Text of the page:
1. Have the reader doubt the protagonist will succeed (even though you fully intend him to.)
Aristotle defined tension as doubt of outcome. The problem with fiction today is that everyone expects the main character to get what he wants in the end, to live, and to prove himself right. It is easy to defy this expectation by just having him fail. What is hard, however, is to have the reader honestly unsure if the protagonist will win until the moment he actually does. It is important, and harder, to keep the balance. The reader will be most entertain if he really isn’t sure of the ending, but still has an idea. If he’s not convinced of failure or success, he’ll keep going to the end.
2. Have foreshadowing that is obvious (but only after the fact.)
An important element of a story is the foreshadowing. It gives little hints of the resolution throughout the book, leading the reader to treat it like a puzzle that could be solved, even if they didn’t.
The hard part of foreshadowing is to make it not look artificially jammed in there or being too good of a hint and leading the outcome to be foreseen.
The best kind of hints are the ones the reader doesn’t recognize until after he knows the answer. Foreshadowing that confuses the audience, is distracting, or is just too obvious doesn’t really achieve its goal. It is often best ignored and used more like an alibi: something that seems unimportant but can be used to prove that it was the author’s intention the whole time.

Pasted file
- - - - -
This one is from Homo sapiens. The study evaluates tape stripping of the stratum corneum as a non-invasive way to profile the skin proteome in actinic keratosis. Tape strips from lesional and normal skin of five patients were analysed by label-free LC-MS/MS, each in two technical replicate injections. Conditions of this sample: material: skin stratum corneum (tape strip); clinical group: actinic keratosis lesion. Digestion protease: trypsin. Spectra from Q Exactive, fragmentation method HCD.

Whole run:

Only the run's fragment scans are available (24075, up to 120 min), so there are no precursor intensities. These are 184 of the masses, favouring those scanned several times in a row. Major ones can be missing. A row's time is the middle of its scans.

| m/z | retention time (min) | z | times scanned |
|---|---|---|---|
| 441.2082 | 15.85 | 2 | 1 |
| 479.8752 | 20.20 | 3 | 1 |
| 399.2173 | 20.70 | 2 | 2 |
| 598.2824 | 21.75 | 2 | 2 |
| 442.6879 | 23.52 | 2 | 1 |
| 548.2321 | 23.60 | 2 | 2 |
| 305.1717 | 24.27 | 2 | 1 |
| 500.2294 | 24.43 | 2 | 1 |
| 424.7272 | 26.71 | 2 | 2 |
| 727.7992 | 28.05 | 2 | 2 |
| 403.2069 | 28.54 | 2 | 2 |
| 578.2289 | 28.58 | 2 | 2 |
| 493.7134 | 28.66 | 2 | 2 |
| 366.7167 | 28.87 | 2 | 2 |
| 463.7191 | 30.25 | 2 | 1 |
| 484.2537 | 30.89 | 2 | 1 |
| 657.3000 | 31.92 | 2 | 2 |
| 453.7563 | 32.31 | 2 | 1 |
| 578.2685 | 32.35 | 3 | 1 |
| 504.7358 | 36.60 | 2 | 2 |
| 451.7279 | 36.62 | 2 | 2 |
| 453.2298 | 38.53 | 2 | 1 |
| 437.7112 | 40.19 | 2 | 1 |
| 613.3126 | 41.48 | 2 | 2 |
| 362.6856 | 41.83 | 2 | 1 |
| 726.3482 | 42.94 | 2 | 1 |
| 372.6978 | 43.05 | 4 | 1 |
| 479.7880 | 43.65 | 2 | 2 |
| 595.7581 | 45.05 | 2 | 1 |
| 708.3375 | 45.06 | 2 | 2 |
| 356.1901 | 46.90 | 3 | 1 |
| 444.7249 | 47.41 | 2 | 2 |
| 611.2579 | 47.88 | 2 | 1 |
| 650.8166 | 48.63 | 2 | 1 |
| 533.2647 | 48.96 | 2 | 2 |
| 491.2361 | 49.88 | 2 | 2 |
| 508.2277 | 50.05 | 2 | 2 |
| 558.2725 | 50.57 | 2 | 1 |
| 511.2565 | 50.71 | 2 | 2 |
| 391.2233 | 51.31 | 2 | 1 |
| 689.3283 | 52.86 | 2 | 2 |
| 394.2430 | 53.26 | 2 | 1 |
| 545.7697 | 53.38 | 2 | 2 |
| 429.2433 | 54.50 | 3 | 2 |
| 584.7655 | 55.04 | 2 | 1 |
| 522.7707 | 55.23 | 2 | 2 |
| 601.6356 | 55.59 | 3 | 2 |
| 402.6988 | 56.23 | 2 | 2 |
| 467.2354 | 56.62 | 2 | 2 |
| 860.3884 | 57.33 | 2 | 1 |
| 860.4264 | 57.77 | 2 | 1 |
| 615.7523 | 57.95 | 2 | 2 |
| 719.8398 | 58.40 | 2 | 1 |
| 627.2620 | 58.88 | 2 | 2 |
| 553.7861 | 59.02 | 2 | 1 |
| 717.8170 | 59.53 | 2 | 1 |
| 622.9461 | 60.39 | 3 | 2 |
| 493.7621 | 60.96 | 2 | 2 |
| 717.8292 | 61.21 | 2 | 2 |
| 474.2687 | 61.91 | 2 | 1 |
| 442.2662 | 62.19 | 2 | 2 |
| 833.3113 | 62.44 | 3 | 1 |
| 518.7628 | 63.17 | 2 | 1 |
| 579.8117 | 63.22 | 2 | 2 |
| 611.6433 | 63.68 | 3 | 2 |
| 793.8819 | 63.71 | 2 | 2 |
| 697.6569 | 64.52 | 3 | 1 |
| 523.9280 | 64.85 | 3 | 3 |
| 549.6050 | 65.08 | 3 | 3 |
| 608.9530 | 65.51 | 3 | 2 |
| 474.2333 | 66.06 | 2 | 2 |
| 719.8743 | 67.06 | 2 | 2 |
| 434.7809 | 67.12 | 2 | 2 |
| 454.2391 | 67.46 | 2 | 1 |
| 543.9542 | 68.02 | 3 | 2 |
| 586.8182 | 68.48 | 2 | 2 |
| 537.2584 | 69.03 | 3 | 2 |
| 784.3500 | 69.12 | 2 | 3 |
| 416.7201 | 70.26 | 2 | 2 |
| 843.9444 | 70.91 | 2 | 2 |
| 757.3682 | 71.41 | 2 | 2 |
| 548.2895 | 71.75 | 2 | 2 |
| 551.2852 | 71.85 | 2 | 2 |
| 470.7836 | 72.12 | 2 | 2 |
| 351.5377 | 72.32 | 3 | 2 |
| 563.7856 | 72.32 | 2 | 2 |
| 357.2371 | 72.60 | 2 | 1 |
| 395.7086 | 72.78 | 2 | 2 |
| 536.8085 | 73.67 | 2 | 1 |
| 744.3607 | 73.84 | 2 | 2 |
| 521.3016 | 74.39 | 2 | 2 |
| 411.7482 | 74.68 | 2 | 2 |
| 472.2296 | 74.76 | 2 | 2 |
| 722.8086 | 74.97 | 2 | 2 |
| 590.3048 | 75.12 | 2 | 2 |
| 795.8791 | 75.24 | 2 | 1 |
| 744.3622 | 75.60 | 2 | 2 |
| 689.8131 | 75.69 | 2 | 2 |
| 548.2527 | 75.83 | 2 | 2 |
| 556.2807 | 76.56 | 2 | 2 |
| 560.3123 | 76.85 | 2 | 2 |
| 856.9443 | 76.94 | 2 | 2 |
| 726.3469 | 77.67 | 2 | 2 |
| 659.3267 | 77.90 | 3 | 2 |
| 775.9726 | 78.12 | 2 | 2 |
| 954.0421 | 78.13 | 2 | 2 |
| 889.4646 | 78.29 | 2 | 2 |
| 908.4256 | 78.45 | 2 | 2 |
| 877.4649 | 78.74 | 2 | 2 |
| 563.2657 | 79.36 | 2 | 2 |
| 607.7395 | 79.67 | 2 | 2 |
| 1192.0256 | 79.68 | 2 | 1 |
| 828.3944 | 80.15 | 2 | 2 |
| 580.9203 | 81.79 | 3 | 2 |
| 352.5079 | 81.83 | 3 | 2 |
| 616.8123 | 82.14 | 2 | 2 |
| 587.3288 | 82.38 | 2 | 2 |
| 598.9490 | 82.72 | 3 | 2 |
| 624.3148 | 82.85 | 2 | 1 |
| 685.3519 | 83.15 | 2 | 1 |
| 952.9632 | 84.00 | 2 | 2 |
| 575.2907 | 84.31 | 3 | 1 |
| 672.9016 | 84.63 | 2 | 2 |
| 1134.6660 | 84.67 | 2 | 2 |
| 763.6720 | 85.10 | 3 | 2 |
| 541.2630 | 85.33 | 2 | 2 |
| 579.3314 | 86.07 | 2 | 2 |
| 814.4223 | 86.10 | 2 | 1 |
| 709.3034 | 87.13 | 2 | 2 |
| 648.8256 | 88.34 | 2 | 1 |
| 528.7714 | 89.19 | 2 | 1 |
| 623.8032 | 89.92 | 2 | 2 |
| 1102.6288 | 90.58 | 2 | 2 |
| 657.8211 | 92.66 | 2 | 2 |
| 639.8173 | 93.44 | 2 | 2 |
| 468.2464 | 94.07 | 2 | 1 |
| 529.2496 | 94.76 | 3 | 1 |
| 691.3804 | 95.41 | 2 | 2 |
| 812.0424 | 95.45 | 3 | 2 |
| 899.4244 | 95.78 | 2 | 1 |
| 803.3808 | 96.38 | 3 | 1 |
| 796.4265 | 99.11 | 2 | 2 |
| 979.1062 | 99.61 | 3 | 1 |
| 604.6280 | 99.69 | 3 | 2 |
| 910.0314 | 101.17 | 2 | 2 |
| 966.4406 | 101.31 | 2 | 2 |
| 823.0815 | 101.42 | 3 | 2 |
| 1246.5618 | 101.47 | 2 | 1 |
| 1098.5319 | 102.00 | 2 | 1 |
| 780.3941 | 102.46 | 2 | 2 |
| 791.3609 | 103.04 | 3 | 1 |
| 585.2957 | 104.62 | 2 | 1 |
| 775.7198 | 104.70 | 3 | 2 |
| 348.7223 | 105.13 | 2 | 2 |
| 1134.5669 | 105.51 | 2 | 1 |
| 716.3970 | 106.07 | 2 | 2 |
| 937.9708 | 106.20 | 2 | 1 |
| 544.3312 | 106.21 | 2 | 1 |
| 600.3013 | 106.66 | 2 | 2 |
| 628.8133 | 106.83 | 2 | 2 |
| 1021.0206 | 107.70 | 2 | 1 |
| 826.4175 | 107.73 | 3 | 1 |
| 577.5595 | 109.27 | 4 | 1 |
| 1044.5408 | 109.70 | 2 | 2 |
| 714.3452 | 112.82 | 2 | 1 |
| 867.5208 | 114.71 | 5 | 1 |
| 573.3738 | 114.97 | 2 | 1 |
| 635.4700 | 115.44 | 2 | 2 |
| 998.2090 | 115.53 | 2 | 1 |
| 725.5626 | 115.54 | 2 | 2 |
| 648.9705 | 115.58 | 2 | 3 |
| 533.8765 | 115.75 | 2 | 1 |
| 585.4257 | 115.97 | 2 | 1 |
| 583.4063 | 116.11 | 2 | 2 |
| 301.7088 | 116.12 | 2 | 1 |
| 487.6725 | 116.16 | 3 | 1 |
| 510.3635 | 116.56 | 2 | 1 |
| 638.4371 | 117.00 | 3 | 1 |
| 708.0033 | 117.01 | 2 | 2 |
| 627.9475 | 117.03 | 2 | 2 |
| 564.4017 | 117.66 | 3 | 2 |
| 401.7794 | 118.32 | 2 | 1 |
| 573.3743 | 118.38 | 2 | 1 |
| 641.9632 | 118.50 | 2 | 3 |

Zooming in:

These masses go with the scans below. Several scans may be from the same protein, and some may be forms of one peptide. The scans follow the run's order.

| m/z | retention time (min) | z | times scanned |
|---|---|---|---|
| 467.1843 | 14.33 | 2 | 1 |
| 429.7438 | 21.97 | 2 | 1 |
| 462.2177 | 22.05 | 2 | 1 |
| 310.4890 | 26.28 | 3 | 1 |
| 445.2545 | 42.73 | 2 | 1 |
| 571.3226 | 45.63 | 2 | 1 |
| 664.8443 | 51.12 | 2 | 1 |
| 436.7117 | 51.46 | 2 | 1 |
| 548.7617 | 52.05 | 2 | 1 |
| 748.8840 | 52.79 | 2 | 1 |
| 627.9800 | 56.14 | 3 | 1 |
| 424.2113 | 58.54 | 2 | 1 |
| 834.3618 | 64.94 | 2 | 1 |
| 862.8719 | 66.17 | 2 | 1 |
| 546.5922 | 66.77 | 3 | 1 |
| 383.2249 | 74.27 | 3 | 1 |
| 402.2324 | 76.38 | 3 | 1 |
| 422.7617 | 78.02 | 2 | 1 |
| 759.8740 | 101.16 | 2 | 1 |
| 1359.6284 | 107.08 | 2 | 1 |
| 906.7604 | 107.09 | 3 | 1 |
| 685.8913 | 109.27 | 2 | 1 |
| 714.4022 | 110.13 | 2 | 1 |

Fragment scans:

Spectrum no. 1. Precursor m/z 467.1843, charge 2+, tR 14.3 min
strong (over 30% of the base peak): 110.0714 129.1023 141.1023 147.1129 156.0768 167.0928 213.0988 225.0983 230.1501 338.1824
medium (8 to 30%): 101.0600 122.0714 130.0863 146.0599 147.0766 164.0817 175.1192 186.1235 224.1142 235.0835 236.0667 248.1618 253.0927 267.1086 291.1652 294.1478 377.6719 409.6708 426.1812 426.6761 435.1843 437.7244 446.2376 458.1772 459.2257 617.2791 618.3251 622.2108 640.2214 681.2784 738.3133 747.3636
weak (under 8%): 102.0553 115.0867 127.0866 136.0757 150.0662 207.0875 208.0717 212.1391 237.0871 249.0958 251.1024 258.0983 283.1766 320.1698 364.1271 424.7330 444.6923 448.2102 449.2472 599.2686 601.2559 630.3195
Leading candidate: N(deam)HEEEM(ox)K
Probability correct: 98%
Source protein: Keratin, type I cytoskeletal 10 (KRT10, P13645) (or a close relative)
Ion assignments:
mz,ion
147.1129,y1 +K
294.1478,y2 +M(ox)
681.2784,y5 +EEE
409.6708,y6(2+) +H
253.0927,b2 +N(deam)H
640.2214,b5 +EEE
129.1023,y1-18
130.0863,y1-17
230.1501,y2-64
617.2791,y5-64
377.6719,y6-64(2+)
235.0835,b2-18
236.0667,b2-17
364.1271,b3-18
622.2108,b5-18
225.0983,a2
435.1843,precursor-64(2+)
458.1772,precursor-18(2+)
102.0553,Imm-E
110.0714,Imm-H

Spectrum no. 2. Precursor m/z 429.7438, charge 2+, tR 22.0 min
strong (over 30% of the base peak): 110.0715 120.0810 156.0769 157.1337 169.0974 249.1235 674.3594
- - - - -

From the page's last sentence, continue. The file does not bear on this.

3. Have clear reasoning for every action in the story (but the reader doesn’t notice.)
Take a piece of writing you consider “bad” and look at it. Is it obvious what the author is trying to do? Bad rhyming is bad because the only motivation was to rhyme. Descriptions that are transparent—when she describes his glistening abs, it’s obvious she just wants to say, “look how sexy”—dialogue that is too on-the-nose, and events that are more useful than believable, bring the reader out of the world.
When someone dissects a story, it is important that the writer’s motivation is there. If a person trying to understand why an author did something can’t figure it out, it looks more like that creator was just winging it. However, a casual reader shouldn’t be thinking about those things. He should be absorbed in the world and not considering, “Well, clearly they’re getting in an argument so that he’ll storm off and be available for capture.”